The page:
Saturday I spent baking and cooking, and in the evening I lead Intercambio, a group of people that want to practice their language skills. (Spanish/English). We were: two Dutch, two English and two Spanish.

On Sunday we went to church and in the evening we went to a worship evening where we played and sang (I did too).  When we got home another Facetime chat with my mother and sister.
Monday was cold and dreary. Not typical Spanish weather, but we do get this sometimes.

On Tuesday we had our friends over for dinner and Spanish lesson, when I got a call from my sister that mum had fallen.
I went to the gym on Wednesday morning and kept contact with my sister as mum is still in hospital. I went to my friend Antonia and we prayed together (we do this once a week). On the way back from her, I collected the mail from the post office. There must have been ten cards if not more.
At 2 pm we met a friend for lunch at our favorite restaurant. I heard from my sister that mum is still in hospital and is not really doing well yet, so I booked the flight to go over. Most flights were morning flights and as we live three and a half hours from the nearest airport, and they like you to be there two hours before, that would mean leaving at 2:30 to get there by 7. I wasn't too keen on that, so I eventually managed to find a flight at 11:15. Still an early start but not that bad.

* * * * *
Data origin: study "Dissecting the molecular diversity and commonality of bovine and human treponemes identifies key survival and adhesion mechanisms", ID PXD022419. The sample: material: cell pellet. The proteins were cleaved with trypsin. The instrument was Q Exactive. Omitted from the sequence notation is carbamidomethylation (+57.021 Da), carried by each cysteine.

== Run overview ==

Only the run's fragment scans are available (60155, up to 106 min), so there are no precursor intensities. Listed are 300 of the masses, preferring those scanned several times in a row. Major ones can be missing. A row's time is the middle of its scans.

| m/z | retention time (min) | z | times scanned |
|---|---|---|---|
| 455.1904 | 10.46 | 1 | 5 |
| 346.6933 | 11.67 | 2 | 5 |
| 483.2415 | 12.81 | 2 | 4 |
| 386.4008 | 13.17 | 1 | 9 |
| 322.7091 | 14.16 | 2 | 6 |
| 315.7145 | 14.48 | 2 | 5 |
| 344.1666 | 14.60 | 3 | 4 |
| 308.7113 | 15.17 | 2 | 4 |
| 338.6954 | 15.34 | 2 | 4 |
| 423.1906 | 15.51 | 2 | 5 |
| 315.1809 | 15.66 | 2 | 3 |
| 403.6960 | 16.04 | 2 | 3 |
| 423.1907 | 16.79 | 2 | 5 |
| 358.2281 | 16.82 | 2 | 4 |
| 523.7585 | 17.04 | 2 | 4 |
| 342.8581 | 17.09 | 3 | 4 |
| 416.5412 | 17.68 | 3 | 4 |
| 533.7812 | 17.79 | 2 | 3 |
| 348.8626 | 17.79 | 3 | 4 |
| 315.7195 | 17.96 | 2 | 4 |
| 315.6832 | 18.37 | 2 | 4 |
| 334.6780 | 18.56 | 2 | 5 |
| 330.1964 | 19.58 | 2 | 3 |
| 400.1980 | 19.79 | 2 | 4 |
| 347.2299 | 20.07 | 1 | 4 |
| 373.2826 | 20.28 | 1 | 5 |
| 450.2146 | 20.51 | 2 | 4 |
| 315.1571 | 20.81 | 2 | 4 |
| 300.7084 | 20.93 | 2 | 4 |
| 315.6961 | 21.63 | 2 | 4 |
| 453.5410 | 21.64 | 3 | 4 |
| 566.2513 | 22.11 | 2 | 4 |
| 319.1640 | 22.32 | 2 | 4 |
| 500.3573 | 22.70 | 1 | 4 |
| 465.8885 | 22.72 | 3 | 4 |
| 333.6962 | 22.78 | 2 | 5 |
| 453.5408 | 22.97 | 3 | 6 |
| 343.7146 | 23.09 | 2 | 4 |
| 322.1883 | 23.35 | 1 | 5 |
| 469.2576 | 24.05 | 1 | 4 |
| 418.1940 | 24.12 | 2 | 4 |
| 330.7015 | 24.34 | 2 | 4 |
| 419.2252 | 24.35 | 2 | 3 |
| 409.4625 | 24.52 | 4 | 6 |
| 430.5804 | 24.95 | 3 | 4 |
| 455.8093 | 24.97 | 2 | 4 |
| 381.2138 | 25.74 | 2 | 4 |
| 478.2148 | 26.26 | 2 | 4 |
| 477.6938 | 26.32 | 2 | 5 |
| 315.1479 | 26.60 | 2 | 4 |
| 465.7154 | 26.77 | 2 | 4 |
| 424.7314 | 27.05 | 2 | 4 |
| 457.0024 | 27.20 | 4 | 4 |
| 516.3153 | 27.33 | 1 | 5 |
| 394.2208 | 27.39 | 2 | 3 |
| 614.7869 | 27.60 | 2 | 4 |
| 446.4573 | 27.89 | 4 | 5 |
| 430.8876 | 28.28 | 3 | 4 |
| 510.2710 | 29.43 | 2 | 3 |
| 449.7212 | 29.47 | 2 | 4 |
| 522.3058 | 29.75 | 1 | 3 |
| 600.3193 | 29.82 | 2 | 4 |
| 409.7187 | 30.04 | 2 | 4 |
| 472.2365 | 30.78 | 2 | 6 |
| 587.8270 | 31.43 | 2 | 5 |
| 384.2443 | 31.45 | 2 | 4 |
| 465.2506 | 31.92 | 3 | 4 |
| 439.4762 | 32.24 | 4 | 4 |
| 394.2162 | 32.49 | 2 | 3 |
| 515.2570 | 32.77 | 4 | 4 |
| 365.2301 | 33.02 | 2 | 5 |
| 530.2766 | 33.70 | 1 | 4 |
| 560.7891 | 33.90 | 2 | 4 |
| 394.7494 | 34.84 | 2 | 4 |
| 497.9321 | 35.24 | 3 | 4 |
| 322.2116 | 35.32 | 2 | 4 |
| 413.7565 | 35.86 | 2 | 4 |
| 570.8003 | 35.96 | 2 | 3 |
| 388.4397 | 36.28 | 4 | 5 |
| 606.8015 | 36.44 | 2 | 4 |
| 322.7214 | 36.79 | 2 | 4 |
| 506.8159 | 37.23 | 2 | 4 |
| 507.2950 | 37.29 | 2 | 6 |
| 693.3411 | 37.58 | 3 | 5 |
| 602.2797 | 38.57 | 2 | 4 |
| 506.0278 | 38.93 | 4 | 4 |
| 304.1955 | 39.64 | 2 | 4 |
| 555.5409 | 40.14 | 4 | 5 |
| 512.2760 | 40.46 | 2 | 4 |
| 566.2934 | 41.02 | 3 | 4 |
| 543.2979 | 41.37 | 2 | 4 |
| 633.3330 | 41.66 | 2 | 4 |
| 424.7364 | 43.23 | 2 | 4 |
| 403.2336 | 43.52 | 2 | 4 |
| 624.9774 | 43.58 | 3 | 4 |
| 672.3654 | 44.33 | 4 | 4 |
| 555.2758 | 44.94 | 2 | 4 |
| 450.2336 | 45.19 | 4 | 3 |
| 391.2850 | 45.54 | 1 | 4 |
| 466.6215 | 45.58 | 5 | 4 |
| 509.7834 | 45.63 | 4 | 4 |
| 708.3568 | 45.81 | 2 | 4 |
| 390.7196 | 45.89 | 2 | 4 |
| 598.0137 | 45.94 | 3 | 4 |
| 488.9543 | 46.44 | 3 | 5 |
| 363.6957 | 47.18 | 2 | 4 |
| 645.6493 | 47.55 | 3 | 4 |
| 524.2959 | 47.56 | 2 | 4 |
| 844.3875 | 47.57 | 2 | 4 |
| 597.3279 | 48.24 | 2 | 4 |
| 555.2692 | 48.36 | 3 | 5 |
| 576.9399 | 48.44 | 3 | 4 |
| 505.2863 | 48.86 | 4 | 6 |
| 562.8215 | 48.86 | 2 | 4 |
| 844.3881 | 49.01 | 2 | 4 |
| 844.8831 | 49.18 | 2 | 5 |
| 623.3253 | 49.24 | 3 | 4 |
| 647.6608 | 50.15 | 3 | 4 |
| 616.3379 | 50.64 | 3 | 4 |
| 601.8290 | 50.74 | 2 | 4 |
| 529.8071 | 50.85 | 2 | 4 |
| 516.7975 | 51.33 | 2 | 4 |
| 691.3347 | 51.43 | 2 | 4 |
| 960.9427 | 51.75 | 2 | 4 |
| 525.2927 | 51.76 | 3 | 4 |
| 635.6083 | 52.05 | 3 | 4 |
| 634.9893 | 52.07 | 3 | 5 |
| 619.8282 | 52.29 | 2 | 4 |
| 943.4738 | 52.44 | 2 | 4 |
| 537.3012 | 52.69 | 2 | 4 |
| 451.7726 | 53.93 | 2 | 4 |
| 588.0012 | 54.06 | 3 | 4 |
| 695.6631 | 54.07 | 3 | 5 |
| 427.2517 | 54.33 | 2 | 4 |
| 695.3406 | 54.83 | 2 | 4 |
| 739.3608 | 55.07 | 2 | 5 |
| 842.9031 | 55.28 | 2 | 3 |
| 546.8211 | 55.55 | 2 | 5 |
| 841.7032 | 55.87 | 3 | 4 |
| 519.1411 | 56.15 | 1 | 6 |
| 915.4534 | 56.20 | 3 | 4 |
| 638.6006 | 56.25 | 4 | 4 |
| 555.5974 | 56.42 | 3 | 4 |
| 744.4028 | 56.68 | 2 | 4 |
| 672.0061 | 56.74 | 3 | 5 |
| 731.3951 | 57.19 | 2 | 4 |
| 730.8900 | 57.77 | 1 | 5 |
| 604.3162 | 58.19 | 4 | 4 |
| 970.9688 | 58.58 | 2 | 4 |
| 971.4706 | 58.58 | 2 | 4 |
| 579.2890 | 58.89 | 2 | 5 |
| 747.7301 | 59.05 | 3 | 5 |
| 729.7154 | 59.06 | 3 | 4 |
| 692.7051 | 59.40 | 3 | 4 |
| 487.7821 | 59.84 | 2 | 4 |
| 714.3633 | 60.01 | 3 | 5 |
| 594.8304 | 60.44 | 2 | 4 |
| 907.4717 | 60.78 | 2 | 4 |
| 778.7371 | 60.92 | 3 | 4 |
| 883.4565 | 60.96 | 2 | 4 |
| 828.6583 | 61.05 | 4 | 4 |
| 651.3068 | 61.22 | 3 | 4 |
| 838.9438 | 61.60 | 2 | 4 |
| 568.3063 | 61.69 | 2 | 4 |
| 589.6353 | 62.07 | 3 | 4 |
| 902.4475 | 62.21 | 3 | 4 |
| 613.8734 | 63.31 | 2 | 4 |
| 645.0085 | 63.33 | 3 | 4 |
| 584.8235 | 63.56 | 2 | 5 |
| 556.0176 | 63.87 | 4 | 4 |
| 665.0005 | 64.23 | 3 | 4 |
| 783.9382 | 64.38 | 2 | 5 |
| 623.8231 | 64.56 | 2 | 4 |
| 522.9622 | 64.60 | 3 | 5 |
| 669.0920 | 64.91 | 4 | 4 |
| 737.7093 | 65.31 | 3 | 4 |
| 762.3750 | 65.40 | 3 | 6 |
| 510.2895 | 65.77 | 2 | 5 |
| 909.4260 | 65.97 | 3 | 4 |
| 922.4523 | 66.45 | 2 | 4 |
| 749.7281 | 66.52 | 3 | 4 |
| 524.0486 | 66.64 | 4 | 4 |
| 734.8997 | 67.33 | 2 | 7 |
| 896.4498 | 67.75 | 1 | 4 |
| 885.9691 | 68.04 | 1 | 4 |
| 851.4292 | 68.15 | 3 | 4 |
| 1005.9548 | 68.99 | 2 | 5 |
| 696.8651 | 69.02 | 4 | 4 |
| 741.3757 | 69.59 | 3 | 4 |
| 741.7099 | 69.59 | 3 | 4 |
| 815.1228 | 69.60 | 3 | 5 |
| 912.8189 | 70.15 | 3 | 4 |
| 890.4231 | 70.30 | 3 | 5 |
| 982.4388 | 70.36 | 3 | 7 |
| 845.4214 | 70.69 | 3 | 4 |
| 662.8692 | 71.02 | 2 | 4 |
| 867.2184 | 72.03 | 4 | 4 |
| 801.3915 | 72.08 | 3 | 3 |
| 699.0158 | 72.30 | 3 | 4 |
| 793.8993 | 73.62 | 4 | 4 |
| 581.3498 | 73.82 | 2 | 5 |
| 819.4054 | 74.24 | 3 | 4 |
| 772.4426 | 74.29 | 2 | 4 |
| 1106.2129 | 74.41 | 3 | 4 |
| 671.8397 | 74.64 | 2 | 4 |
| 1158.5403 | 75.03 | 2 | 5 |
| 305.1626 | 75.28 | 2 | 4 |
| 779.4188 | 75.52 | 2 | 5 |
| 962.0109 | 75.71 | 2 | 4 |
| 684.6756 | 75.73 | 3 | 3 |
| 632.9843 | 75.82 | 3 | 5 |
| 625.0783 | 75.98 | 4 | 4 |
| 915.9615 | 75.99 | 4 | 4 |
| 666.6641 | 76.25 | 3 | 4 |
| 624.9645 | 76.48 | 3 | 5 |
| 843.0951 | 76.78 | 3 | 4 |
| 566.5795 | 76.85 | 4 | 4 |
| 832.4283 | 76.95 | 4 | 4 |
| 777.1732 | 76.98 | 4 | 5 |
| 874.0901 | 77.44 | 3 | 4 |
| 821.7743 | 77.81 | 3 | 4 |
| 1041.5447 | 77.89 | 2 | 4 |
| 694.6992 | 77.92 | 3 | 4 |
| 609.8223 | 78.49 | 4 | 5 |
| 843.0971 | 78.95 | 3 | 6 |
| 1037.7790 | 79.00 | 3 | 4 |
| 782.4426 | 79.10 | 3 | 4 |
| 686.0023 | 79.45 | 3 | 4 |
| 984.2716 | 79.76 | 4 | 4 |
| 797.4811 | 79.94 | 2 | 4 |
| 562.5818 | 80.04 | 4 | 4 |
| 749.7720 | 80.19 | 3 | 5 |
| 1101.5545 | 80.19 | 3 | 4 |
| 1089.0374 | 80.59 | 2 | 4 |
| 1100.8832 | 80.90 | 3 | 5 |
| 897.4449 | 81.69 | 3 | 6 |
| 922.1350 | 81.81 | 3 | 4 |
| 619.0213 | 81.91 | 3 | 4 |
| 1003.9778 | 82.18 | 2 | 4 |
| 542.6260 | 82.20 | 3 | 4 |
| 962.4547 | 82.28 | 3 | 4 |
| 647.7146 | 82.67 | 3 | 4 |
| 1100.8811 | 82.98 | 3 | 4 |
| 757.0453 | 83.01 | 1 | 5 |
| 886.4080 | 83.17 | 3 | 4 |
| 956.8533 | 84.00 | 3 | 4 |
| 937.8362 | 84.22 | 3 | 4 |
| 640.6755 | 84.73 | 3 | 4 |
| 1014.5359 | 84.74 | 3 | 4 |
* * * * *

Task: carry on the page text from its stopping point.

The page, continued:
That is it from me this week. I will try and visit you from my mother's house. 
Have a lovely weekend,
Keep smiling,

Tuesday 25 January 2022

A Postcard A Day - Tuesday 25 January 2022 - T for goats, Swiss traditions and fish pie

 Hello lovely ladies,

Here we are again on Tuesday morning, ready to join the T-Party. This great virtual get-together is hosted by Elizabeth and Bleubeard at Altered Book Lover.

As per usual, I'm going to start with a postcard. This one came to me from Switzerland in December.

It was written by Claudia, who told me that she had spent the evening at the Christmas market and that she was now looking forward to her warm bed.
The stamp is exquisite:

Those 'mitres', the men are carrying are called 'Iffelen'. So the stamp shows Iffelen carriers.
The tradition is called 'Klausjagen', which means 'chasing Santa Klaus'. I've been able to find some info on a website called Alpenwild.

The Klausjagen Christmas Procession

 Chasing Santa in Küssnacht

Almost all of Switzerland celebrates St Nicholas Day (December 6) on some level, but nowhere is it more colorful and unforgettable than in the village of Küssnacht near Lucerne. On December 5, (the evening prior to St. Nicholas Day) a remarkable processional known as “Klausjagen” (“Santa Chasing”) wends its way through the cobblestone streets of this medieval town on the shores of Lake Lucerne.